Strategy and governance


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THE growth of the Internet and the globalization of the digital economy has made a tremendous impact on the way we conduct business, both nationally and internationally. A digital revolution is on, and organizations and people want to interact and exchange content as never imagined before. Commercial organizations and government agencies are opening up to offer better customer services, easy sharing of information, and looking for feedback to improve their services. IT service providers are also taking the lead in providing the platform and services required to support this digital revolution.

The 1996 bestseller, Being Digital by Nicholas Negroponte, examines the frontiers of digital technology and its impact on the future of human social life, work, entertainment, and commerce. Negroponte talks of challenges of bit policing. Going beyond, he predicted, ‘As communication becomes increasingly digital, many of the values of a nation state will give way to those of both larger and smaller electronic communities. We will socialize in digital neighbourhoods in which physical space will be irrelevant and time will play a different role.’

Social media is playing a critical role in our commercial world as websites capture our preferences, tastes, spending habits, behaviour, mood, and so on. They also have our digital identities. Social media is now increasingly being adopted by enforcement and emergency services, municipalities, and utility agencies to communicate with their customers or communities.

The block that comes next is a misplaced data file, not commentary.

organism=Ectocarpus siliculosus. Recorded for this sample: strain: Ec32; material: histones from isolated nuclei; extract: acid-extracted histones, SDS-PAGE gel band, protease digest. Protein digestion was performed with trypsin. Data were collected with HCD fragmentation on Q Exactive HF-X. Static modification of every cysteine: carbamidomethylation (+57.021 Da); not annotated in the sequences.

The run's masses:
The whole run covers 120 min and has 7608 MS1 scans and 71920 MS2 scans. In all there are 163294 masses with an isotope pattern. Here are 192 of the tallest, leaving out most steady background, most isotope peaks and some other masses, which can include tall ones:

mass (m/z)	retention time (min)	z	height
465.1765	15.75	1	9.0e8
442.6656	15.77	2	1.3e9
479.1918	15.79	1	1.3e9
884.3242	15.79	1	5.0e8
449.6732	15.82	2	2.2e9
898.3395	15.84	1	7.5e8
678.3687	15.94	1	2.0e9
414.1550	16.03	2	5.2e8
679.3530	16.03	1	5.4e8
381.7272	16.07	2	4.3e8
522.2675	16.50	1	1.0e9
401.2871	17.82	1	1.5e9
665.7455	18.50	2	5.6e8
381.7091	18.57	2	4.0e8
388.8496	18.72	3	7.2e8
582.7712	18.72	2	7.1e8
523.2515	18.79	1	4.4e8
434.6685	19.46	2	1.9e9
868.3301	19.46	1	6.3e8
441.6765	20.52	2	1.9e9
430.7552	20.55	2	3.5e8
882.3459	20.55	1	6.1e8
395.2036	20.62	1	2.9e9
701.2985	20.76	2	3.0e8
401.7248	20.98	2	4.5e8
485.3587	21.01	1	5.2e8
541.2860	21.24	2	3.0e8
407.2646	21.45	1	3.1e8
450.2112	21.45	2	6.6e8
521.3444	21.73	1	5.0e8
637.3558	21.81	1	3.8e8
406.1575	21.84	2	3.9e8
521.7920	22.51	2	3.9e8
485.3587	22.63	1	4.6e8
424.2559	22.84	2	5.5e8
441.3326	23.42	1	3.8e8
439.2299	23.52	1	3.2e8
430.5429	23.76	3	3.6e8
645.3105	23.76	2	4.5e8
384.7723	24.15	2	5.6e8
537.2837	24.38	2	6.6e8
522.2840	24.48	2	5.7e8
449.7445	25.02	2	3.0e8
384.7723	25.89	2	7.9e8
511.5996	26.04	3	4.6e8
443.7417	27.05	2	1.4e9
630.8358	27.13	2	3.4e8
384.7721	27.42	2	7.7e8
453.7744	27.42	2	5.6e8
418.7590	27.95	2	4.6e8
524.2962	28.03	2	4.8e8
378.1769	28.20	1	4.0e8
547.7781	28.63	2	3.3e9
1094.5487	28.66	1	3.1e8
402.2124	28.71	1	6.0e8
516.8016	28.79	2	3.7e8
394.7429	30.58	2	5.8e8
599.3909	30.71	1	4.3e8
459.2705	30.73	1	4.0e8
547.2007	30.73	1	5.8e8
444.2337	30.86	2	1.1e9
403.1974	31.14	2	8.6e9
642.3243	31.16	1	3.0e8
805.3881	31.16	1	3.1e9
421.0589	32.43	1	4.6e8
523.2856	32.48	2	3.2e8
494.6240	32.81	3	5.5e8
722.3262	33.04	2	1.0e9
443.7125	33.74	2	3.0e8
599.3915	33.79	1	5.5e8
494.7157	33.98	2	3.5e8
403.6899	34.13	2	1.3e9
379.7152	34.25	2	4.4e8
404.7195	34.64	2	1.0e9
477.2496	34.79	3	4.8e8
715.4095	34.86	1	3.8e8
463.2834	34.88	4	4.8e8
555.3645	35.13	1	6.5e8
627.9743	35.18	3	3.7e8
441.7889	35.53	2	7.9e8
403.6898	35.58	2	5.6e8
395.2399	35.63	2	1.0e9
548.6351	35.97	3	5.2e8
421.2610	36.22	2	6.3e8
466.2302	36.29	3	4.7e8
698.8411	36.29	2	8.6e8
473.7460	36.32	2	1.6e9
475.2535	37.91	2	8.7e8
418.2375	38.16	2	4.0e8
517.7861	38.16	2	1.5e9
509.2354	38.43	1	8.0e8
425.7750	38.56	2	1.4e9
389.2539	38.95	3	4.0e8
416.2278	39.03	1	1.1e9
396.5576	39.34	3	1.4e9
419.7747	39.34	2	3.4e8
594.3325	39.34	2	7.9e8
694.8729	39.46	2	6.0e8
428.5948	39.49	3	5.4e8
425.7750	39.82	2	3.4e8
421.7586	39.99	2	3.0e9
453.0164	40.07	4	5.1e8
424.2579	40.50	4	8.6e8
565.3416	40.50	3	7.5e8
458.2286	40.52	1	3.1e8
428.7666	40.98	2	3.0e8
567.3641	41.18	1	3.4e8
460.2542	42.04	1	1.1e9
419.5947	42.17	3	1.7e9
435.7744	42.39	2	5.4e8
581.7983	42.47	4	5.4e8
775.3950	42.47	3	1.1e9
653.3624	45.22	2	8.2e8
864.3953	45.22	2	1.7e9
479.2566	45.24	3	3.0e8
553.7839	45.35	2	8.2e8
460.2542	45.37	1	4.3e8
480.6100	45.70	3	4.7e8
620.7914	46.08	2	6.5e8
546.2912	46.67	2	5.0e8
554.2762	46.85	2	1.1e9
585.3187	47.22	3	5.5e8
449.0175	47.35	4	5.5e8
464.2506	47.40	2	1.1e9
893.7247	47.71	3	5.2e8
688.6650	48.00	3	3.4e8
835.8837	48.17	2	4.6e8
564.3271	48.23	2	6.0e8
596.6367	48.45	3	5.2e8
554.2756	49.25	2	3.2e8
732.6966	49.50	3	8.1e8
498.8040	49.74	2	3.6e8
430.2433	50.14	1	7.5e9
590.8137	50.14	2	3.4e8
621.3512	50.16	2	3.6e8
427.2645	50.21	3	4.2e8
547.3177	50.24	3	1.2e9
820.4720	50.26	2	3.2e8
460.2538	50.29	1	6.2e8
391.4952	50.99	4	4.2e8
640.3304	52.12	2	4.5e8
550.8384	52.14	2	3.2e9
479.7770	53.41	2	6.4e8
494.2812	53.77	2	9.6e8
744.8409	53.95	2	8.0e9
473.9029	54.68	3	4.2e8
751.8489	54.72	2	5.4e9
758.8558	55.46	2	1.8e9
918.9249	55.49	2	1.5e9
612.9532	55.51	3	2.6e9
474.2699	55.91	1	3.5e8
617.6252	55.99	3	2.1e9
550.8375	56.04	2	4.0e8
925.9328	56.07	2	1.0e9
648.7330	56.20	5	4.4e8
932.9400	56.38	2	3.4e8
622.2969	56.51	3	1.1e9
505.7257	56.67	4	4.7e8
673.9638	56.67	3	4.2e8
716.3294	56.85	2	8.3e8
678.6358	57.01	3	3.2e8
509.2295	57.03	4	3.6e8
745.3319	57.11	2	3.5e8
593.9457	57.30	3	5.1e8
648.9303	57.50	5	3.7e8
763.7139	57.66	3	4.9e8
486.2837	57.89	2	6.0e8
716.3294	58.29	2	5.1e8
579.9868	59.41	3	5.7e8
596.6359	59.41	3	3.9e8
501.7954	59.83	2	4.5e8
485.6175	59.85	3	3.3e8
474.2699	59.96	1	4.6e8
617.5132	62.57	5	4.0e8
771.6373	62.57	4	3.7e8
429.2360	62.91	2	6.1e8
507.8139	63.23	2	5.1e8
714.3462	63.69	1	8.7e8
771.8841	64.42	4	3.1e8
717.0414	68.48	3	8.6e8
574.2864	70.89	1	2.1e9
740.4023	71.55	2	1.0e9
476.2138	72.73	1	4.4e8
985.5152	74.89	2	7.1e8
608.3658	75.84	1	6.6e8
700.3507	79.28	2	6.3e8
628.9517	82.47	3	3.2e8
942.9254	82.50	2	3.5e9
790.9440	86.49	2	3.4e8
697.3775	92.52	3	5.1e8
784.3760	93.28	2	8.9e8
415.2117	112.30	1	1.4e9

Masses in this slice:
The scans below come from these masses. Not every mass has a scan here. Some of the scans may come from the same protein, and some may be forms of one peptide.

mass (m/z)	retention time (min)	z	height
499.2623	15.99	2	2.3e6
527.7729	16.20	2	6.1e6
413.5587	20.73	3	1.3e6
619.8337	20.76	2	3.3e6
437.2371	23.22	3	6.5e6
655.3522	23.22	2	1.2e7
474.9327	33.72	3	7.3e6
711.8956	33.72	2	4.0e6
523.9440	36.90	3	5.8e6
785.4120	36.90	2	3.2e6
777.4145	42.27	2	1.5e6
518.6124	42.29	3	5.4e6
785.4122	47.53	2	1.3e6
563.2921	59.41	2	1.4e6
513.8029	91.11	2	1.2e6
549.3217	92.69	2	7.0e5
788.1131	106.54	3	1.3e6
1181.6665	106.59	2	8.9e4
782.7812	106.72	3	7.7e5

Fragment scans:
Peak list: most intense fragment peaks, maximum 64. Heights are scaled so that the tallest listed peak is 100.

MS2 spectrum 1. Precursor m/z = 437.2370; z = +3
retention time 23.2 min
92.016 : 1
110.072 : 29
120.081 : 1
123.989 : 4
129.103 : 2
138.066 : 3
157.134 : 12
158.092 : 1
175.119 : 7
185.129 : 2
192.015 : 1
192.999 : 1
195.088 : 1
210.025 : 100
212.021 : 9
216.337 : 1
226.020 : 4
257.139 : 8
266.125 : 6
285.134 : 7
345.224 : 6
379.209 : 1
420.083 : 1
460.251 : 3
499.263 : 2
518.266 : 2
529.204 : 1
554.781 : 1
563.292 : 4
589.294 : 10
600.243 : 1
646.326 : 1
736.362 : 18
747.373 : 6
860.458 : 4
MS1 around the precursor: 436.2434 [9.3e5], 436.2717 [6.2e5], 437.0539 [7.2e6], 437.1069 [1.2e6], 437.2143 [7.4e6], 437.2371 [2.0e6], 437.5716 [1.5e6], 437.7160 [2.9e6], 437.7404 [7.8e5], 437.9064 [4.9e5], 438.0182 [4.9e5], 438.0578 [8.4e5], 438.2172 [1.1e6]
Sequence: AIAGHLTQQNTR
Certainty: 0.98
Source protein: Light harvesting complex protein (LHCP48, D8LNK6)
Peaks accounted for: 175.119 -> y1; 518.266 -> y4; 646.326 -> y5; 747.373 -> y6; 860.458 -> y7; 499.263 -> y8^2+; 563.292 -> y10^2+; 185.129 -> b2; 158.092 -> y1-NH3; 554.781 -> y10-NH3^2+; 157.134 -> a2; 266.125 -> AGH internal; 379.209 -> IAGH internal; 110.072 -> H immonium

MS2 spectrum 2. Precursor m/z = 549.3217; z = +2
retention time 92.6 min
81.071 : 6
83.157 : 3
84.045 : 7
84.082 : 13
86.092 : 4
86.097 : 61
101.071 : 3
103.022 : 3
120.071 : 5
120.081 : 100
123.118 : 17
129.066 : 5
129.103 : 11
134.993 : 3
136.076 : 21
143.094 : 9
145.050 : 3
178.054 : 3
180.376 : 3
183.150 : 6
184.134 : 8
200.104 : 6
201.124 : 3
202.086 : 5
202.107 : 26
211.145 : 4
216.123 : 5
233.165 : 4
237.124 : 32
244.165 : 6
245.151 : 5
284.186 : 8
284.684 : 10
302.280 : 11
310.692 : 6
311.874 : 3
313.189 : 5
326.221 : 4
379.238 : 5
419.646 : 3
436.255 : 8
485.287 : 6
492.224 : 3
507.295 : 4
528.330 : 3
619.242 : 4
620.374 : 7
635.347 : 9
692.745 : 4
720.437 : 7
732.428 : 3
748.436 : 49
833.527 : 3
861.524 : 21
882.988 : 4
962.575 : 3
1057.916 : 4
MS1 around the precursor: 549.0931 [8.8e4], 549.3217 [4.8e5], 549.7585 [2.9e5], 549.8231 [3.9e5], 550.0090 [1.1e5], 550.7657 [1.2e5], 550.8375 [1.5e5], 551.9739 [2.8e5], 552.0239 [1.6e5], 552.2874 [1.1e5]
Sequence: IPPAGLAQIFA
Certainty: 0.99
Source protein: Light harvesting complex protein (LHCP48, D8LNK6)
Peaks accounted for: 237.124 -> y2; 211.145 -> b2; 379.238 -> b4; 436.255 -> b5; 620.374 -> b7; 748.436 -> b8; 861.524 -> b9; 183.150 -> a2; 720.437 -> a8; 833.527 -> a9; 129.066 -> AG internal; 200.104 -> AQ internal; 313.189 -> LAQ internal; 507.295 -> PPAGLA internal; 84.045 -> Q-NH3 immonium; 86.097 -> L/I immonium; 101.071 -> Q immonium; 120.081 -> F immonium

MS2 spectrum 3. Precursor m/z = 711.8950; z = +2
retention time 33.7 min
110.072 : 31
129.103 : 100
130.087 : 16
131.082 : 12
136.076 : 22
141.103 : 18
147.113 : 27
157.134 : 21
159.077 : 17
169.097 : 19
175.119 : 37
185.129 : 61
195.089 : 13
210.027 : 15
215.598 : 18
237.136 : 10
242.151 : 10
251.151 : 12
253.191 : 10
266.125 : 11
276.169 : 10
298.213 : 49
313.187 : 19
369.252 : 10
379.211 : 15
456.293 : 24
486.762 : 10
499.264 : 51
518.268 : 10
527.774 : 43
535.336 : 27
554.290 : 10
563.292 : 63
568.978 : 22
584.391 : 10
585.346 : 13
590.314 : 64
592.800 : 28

The digital revolution comes at a price though; it exposes the economy and society to some extraordinary threats that can be exploited for malicious intent, including by the state. The protection of borders and critical infrastructure now needs to be looked from a digital perspective.

The latest addition to this complex issue is the introduction of IT services based on cloud technologies giving agencies an opportunity for huge savings and flexibility. The issue of data security, sovereignty and privacy are critical factors that must be assessed and governments are struggling to address these issues while seeking to benefit of adopting the cloud technology.

Cyber security is central to Australia’s national security.1 Australia recognizes that its national security, economic prosperity and social well-being rely on the availability, integrity and confidentiality of a range of information and communications technology. It recognizes the following risks to its economy: computer intrusion and the spread of malicious code by organized crime as high; the increased scale, sophistication and perpetration of cyber crime has made it increasingly difficult to identify and defeat; the growing array of state and non-state actors who are compromising, stealing, changing or destroying information, potentially causing critical disruptions to Australian systems; and the distinction between traditional threat actors – hackers, terrorists, organized criminal networks, industrial spies and foreign intelligence services – has become increasingly blurred.